Artist's Impression of the Hill Great ChamberThe picture to the left shows an artists impression of what the Hill Great Chamber would have looked like, showing clearly that the room is full of design elements taken from ancient Roman architecture.  The pictures below are taken from the roof level and you can just see the remains of the balustrade that allowed the guests to safely take advantage of the roof walk.

The fireplace wall faces west, the direction of Chatsworth, the home Bess created with her husband Sir William Cavendish.  The windows to the north are facing towards Bolsover castle which was owned by her son Sir Charles Cavendish and the windows to the  South face towards Wingfield manor.  The later was a property of her last husband the Earl of Shrewsbury and Bess temporarily lived there whilst she built the Old Hall.

The central panel makes a point about Bess’ long life and her slow, steady rise to the top:

The winged figure is copied from a Flemish engraving, published in 1559, that shows the triumph of Patience, sitting on a carriage, over desire, who is being made to pull the carriage, and over Fortune, who has to follow behind.  Like other educated Elizabethan’s Bess was familiar with symbols and signs worked into decorative schemes, and would have expected her guests to understand the reference.

If her guests knew anything about their host, they would have known that Bess had outlived four husbands and had overcome legal debts, legal challenges and political intrigue.  She was confidently handing over unthinkable wealth and lands to her sons.  Patience had certainly won over life’s many setbacks.

The central panel can be viewed in more detail in this previous post.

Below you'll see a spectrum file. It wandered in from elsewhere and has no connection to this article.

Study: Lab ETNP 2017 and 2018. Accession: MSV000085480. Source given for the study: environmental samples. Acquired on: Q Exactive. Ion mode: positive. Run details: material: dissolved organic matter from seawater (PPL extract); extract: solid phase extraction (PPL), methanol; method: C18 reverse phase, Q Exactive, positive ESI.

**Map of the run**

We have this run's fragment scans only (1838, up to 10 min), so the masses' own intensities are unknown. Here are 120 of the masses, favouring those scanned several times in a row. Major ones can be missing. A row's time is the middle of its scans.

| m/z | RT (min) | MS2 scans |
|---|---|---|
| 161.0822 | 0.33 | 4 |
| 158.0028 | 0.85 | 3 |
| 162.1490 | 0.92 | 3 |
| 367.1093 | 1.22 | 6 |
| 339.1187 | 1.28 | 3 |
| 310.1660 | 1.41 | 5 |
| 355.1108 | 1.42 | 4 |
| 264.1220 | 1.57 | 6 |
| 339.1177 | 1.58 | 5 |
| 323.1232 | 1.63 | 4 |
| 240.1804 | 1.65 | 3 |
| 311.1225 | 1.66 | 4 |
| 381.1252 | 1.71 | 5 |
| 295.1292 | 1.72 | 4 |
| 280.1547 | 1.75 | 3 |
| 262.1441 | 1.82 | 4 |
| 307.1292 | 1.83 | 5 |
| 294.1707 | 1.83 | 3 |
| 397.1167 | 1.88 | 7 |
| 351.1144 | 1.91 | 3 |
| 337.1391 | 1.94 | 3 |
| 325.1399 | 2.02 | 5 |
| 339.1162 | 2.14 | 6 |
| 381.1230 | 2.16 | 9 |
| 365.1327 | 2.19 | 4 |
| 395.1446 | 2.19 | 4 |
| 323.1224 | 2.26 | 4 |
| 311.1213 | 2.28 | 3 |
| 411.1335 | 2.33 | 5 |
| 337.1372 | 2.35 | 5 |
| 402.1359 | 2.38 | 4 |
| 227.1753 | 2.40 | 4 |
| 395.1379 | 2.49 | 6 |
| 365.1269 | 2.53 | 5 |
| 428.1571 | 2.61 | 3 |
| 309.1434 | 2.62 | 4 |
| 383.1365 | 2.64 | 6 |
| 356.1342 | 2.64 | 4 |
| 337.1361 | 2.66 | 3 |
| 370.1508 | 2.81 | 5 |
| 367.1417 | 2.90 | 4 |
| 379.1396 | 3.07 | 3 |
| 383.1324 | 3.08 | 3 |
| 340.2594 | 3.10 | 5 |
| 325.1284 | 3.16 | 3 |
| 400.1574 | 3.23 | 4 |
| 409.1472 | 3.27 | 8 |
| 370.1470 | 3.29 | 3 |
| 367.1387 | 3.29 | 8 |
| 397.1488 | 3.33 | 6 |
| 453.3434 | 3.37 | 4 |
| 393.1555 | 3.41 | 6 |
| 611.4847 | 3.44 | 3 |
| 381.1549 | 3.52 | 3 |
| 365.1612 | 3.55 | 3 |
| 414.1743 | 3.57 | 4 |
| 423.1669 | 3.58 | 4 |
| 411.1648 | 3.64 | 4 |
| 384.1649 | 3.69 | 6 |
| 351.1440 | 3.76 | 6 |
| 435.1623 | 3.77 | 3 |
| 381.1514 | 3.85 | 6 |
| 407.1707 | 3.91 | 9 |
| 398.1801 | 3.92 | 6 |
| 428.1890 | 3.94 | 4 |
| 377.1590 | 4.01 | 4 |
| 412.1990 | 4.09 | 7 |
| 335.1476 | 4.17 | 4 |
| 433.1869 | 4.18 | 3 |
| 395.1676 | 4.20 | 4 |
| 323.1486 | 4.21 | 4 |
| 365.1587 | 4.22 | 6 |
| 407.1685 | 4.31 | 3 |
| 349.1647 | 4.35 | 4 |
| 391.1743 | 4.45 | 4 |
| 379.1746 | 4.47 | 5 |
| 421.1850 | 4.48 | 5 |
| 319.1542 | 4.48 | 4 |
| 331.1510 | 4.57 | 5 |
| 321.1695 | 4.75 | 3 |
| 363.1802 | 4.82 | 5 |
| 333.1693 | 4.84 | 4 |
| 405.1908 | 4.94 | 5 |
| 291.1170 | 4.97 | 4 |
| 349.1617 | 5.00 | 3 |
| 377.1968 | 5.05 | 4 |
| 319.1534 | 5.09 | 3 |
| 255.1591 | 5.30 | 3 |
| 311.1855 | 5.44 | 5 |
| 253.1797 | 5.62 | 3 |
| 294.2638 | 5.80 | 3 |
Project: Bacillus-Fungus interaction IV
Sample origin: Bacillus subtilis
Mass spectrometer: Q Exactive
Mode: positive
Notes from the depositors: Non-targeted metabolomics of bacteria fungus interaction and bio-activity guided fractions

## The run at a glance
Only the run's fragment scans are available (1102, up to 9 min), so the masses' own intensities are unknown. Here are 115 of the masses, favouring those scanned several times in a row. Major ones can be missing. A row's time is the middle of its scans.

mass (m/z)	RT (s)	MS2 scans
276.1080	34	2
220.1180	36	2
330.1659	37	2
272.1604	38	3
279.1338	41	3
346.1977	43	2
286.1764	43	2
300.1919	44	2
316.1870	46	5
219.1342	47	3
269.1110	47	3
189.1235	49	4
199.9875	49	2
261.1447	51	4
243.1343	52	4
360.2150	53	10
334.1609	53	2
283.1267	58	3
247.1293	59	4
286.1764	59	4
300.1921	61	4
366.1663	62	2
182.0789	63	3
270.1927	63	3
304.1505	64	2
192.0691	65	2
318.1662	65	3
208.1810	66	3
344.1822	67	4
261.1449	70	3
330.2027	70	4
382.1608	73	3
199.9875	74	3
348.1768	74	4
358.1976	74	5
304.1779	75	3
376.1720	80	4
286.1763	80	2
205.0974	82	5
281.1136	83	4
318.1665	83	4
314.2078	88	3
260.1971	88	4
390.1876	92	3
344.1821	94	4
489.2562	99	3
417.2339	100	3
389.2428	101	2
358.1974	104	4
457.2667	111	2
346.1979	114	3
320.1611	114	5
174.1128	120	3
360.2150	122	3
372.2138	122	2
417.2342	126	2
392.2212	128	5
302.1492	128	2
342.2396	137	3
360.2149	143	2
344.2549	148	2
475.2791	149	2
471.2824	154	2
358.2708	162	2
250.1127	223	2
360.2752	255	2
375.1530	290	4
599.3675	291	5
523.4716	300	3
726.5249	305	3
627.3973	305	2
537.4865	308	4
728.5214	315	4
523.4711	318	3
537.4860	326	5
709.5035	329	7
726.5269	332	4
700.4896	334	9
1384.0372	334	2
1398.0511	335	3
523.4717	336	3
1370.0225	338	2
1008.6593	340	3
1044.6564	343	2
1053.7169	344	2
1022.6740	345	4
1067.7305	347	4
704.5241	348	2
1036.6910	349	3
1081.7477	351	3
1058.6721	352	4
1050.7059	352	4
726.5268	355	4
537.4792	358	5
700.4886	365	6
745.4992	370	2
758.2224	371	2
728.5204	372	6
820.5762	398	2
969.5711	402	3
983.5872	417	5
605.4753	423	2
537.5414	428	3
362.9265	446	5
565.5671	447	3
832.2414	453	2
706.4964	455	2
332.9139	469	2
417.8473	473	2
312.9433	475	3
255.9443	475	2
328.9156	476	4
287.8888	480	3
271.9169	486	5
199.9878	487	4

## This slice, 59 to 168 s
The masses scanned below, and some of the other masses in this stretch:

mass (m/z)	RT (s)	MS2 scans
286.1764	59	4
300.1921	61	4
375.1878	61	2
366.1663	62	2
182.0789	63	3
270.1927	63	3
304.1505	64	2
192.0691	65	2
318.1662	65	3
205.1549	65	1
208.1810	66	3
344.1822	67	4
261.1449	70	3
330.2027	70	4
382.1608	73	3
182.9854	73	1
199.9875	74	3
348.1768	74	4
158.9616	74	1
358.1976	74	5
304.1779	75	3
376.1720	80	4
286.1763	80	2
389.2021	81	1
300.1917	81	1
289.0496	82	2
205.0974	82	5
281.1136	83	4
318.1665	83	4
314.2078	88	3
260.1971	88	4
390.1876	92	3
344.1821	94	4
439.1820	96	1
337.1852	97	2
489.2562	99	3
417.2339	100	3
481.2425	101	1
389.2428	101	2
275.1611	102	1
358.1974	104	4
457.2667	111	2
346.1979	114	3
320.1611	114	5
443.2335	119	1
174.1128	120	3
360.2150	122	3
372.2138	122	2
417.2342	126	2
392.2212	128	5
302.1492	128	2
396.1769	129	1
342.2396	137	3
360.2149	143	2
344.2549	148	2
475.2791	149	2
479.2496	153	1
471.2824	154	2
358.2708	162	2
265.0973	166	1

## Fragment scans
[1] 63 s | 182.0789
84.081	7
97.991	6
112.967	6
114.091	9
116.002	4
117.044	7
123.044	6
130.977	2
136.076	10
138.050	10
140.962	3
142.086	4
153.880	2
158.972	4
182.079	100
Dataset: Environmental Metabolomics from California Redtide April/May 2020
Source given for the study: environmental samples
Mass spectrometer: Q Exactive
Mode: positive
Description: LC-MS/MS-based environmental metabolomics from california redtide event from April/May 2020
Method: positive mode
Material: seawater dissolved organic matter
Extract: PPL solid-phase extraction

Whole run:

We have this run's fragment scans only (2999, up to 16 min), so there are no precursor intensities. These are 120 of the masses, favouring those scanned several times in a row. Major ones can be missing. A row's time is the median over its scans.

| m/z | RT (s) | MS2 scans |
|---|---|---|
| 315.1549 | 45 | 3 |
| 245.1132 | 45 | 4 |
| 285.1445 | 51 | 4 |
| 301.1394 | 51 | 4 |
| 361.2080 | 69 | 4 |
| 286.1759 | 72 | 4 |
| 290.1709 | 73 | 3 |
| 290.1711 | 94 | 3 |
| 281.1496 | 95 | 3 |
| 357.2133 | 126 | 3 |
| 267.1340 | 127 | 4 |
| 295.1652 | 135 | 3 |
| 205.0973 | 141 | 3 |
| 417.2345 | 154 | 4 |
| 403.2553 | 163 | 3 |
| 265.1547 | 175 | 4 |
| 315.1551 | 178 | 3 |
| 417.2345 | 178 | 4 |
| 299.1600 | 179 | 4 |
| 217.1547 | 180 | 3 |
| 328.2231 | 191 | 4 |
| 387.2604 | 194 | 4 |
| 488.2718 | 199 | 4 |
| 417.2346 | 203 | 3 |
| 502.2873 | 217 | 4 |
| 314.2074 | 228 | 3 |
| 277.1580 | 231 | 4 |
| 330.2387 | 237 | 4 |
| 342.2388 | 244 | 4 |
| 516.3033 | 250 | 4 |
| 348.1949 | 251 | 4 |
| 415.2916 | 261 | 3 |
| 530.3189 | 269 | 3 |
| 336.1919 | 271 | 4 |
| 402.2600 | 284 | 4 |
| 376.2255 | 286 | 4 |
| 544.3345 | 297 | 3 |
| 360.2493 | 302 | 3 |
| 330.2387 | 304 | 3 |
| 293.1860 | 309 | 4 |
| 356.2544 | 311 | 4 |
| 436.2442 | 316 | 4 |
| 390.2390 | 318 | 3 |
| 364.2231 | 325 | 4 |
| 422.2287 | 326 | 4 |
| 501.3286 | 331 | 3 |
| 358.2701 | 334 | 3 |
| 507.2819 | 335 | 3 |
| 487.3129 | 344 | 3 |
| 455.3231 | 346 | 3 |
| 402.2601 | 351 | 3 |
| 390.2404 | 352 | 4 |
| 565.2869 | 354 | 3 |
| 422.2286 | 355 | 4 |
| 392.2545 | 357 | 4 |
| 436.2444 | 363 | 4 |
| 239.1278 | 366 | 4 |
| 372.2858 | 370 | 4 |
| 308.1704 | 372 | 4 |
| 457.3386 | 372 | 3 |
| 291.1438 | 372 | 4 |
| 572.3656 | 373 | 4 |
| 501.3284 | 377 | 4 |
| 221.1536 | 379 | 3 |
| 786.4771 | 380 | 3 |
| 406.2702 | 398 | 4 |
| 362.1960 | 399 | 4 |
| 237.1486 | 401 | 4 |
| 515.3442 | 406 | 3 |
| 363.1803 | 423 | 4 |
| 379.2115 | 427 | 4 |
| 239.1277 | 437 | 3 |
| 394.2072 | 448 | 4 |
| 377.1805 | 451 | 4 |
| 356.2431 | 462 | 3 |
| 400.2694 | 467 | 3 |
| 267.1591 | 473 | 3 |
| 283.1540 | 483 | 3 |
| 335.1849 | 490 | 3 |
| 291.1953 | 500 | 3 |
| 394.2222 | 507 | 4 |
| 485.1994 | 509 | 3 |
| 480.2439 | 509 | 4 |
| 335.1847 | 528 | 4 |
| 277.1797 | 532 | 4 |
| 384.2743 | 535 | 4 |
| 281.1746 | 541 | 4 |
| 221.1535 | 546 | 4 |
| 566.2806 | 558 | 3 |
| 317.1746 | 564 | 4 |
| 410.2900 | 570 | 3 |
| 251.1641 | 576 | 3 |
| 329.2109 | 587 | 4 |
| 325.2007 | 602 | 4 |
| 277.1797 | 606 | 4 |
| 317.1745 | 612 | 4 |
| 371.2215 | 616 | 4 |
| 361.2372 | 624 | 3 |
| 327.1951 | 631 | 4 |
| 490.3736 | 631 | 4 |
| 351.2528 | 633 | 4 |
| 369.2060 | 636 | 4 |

Looking Towards Chatsworth

Hazy View

Information from the English Heritage guidebook and visitor information board situated at the hall.

16 Comments CherryPie on Aug 7th 2010

16 Responses to “Hardwick Old Hall – Hill Great Chamber”

  1. Bernard says:

    Oh I do wish they would put a ‘roof’ or cover over these places. Once the water (damp) gets it, and then a frost – the fabric will crumble. So many interesting sites are open to the elements, and if not protected will not be around in years to come for others to see.. :(

  2. Brilliant photos of Hardwick Hall and the writeup is magic… I wish I had had the photos at hand last year when I was doing my research into the hall for my novel. Hopefully English Heritage may be selling it in their shop, but for your information its title is THE HOUSE OF CAVENDISH~OUTROADS isbn 978-1-60860-307-7 by
    Malcolm Brocklehurst
    Regards
    Malcolm

  3. kath says:

    How wonderful. I had heard of Hardwick but knew nothing about it until now. What glorious pannelling.

  4. jameshigham says:

    Why “Hill” great?

    • CherryPie says:

      Bess referred to it as ‘Hill’ because it is sitting on the top of an escarpment. Others referred to it as the ‘Giants Chamber’ because of the two giant plaster figures that are dressed as Roman soldiers. It is not known who they represent but they could be Mars and Hercules.

  5. Marcie says:

    Love the artist’s rendering in juxtaposition to the structure as ‘is’. Very nice description of the place.